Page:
The Next Real Estate Market Isn’t Here – It’s in Metaverse

Real estate, one of the oldest businesses, is expanding into virtual and augmented reality fields. Investors are increasingly looking at exciting ways to utilize the technologies for personal benefits in light of virtual and augmented reality’s arrival. 

In light of this, real estate in the metaverse is one of the forms of investment currently popular and ranks high in terms of activity and functionality.

Compared to other investment channels, such as cryptocurrencies, NFTs, and so on, the concept of investing in real estate through virtual reality is still in its infancy. 

In 2017, Dencentraland, a pioneer in virtual real estate, began selling houses and plots in their 3D virtual world for as little as twenty dollars each; the topic was thrust into the spotlight and has remained there ever since.

How It All Started

When Second Life, a platform for 3D virtual worlds, first went public in 2003, this marked the beginning of the metaverse. But the virtual real estate market didn’t take off until late 2021 when Mark Zuckerberg placed a hyper public bet on the future of the next digital frontier by announcing that the social media platform formerly known as Facebook would now be called Meta. At that time, virtual real estate was still in its infancy.

Since then, the prices of land transactions in the metaverse have risen to seven figures. For example, a virtual estate in Decentraland was purchased for $2.4 million in November 2021, and another in Otherside was purchased for $1.65 million in May.

And at this point, are not only billboards and fast food restaurants for avatars being built on these plots of land, but also people’s homes. They do not provide any kind of protection or a place to sleep. Yet, they provide a space for our increasingly online selves to assemble and display their accomplishments.

Investing in Virtual Real Estate

The blockchain, a digitally distributed public record, manages payment transactions in the metaverse. This removes the requirement for a third party, such as a bank, to process the transactions. Despite the collapse of FTX and crypto winter forecasts, the market for real estate in the metaverse is anticipated to expand by $5.37 billion by 2026.

In the Sandbox, one of the most popular metaverse worlds and where Mr. Sierra made his $10,000 purchase, most of the recent virtual land rush has been caused by global corporations such as Adidas, Atari, and Warner Music Group. These companies have bought spaces to produce entertainment, sell goods, launch virtual headquarters, and host immersive gatherings for their employees and fans.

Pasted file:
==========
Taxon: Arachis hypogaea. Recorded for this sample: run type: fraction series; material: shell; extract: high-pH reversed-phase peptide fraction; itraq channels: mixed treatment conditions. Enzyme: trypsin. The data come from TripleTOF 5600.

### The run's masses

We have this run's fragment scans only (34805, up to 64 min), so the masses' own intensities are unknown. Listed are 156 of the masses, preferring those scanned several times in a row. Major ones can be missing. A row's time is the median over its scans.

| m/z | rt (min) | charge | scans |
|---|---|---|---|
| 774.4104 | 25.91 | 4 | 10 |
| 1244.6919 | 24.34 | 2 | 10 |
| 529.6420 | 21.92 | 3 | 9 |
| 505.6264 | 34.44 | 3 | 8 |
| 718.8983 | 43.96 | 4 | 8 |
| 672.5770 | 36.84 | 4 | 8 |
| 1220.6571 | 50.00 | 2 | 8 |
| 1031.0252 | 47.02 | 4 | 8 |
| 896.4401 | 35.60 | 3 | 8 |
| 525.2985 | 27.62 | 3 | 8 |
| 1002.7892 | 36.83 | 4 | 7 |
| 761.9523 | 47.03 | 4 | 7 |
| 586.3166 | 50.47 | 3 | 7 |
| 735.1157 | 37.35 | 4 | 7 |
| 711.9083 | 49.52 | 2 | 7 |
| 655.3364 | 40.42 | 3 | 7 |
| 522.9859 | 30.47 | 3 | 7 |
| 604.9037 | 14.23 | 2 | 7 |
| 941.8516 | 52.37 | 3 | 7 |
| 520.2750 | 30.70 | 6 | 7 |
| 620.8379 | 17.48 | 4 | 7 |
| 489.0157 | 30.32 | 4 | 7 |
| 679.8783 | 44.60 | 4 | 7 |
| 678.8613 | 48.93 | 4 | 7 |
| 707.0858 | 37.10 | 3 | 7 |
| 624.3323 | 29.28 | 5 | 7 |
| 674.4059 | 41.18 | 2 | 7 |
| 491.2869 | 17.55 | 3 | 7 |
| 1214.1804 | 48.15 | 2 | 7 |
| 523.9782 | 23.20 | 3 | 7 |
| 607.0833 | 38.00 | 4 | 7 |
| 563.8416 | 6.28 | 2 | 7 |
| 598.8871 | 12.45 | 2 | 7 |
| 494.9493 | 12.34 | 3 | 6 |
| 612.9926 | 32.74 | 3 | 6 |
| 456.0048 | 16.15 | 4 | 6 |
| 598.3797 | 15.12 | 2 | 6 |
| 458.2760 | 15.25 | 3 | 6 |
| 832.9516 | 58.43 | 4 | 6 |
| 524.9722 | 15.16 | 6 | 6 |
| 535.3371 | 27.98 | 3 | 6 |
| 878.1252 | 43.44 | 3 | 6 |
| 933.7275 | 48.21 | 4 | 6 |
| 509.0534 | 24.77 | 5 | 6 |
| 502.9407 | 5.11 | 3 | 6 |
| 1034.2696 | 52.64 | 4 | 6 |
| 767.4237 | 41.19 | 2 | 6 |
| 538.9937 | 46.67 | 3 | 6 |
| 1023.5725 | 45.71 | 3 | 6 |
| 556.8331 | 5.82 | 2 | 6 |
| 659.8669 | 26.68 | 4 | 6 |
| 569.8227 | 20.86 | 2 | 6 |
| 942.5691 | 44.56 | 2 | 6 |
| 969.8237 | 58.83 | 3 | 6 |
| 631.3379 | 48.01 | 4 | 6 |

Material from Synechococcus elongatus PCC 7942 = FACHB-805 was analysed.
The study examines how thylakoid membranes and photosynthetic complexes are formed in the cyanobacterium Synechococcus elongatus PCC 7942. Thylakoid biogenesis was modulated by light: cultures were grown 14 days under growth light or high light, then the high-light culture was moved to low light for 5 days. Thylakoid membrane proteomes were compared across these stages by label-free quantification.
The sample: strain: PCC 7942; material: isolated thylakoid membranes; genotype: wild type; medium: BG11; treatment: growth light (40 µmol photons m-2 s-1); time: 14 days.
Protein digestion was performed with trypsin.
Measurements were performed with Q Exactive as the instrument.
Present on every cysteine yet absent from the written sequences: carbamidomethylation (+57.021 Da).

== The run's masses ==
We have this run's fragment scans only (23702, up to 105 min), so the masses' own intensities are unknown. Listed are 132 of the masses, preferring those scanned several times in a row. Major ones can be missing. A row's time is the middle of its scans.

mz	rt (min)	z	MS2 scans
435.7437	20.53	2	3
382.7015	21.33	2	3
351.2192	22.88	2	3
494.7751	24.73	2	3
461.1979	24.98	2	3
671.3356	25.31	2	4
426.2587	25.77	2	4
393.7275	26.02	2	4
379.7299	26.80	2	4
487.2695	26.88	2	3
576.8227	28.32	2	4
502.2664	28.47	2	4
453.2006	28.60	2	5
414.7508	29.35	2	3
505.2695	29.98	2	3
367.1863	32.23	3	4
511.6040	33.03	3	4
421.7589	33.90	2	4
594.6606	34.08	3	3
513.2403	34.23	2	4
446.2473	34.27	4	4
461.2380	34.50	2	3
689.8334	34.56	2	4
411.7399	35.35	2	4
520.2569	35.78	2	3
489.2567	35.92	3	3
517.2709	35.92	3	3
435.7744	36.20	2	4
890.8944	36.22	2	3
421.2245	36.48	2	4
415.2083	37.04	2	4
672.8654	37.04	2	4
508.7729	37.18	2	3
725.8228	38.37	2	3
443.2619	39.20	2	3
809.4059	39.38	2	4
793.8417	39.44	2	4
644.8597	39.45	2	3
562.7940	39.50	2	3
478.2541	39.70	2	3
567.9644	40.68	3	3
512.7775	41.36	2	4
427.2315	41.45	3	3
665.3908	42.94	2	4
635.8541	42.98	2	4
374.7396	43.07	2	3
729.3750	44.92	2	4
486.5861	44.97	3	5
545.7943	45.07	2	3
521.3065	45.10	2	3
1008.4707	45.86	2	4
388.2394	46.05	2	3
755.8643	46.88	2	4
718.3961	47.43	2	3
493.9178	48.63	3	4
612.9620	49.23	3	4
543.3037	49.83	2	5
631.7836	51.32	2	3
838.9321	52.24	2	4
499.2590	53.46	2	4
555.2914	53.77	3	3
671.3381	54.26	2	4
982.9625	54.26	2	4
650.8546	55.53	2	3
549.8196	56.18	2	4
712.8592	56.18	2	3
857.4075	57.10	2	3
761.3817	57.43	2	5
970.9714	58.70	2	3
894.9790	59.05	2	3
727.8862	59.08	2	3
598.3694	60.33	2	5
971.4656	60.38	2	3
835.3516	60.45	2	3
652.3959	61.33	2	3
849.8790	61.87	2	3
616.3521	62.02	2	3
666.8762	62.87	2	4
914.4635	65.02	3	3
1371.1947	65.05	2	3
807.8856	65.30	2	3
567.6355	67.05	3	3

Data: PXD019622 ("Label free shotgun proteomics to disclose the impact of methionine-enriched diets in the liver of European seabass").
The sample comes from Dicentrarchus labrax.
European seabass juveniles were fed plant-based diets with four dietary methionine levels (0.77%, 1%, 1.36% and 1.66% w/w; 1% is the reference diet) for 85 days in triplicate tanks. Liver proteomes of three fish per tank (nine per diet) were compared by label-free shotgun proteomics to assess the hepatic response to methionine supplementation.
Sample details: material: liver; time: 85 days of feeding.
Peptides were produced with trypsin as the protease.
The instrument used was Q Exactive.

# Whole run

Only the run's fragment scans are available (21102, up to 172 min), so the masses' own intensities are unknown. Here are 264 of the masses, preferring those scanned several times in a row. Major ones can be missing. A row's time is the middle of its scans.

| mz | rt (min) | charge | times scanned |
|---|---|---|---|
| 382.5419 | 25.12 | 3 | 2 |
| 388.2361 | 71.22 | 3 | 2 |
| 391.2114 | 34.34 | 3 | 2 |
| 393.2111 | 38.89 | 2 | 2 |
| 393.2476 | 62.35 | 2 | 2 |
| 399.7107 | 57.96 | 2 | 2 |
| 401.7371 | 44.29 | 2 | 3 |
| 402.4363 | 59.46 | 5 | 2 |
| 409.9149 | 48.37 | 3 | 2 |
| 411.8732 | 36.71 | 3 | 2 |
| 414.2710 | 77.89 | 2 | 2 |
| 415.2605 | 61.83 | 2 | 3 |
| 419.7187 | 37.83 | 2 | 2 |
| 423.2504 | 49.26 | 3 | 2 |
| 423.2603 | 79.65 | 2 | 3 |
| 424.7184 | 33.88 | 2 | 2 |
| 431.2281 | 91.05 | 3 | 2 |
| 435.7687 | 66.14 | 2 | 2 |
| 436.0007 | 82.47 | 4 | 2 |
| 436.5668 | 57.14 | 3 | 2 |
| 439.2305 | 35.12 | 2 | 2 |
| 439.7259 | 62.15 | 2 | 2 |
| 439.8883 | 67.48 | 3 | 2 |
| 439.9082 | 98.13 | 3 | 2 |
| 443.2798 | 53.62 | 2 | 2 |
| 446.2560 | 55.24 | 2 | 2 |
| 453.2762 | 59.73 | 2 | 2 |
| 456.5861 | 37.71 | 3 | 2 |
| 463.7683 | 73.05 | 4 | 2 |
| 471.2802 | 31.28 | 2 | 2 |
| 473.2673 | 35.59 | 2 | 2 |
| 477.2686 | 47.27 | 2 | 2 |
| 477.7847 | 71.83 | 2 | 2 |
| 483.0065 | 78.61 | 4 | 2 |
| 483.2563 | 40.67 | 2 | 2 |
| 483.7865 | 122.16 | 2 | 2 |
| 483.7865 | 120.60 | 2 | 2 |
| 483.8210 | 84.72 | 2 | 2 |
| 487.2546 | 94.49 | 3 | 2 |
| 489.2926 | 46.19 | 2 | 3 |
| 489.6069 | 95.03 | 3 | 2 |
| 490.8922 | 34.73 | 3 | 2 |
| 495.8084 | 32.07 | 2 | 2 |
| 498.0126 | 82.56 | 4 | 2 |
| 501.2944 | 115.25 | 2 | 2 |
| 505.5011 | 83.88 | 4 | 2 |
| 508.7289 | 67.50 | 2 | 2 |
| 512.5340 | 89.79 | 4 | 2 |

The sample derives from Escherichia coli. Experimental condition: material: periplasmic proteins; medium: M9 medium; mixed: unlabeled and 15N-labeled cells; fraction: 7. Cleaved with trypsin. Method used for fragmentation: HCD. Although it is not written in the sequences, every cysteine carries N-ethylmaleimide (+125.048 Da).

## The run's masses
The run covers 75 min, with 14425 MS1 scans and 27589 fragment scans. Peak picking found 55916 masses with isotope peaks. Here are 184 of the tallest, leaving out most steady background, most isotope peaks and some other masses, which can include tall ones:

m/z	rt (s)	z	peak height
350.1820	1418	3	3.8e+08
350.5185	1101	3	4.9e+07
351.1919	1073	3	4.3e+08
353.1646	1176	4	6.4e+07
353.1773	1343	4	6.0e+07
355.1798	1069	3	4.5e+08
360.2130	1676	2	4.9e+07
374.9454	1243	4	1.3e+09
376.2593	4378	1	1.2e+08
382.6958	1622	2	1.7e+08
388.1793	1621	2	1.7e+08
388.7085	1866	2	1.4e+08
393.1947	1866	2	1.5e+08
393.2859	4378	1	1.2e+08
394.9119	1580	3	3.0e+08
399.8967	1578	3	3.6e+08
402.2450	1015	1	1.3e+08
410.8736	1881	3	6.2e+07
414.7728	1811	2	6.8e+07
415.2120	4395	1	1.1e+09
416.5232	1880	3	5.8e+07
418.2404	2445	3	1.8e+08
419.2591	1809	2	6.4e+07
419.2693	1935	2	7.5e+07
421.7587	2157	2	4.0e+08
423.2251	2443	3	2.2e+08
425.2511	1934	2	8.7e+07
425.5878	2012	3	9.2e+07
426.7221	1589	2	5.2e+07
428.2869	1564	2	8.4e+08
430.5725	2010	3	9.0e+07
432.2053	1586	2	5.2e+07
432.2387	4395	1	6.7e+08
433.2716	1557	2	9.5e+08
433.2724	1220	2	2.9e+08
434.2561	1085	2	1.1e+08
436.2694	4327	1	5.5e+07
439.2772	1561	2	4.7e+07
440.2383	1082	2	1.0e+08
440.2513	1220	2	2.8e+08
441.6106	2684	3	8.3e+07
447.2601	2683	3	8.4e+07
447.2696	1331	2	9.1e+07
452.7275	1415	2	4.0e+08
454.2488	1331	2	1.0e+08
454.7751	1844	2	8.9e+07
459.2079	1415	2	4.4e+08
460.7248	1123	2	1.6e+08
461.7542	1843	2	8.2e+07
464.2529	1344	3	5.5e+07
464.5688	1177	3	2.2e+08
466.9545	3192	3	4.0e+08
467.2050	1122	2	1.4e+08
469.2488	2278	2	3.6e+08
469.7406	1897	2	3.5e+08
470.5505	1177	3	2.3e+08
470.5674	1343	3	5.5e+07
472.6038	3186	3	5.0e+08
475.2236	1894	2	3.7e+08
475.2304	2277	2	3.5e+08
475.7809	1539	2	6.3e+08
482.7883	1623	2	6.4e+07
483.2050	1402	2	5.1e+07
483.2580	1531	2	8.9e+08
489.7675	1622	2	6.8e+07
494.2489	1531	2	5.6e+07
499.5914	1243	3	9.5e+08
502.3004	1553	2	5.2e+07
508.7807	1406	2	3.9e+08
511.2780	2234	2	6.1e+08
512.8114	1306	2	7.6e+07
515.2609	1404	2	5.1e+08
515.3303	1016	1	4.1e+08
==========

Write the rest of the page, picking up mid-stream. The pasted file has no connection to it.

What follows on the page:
The Row is a futuristic collection of digital homes marked by melting, Salvador Dali-esque angles and dreamlike floating spheres

In the previous year, it was projected that the total worth of land in The Sandbox, sold via a nonfungible token known as an NFT, was $167 million. In addition, the price of a parcel of land acquired directly from the Sandbox is approximately $400, but on the bustling secondary market, the prices can be many times more. 

The proximity of property near land owned by celebrities or major businesses also drives higher prices: One buyer paid $450,000 solely to become Snoop Dogg’s neighbor when the rapper Snoop Dogg purchased land in the Sandbox neighborhood and renamed it the “Snoopverse.”

Is it Worth a Try? 

The procedures used to invest in real estate in the metaverse are identical to those used in the real world. However, when it comes to real estate brokers and agents, as well as almost anything else engaged in virtual reality, there is nothing that has the support of any organization on which an investor can rely for the capital necessary to support it.

Everything is in the people’s possession, proving they are the same person described on their virtual IDs. People must be aware of the best action to take if their money is stolen or they are subjected to various fraudulent activities. 

Consequently, investing in anything connected to web 3.0 has just as much, if not more, risk than investing in cryptocurrencies, depending on the situation’s specifics.

For investing, citing growth numbers will lend little reliability to the situation. The figures can mislead you, as with the Bitcoin bubble and other cryptocurrencies that had significant growth in recent years; however, this is no longer the case.

This does not imply, however, that you should not consider purchasing property in the metaverse. Metaverse possesses the enormous untapped potential and has the potential to become a trustworthy investment choice in the future. 

For now, you should put only some of your eggs in this investing basket and risk losing all the money you’ve worked so hard to obtain. Listen to what the investors say about allocating 5% of your investment portfolio to cryptocurrency. 

Remember that the same criteria apply here, but with a much lower percentage figure.

The post The Next Real Estate Market Isn’t Here – It’s in Metaverse appeared first on NFTandGameFi.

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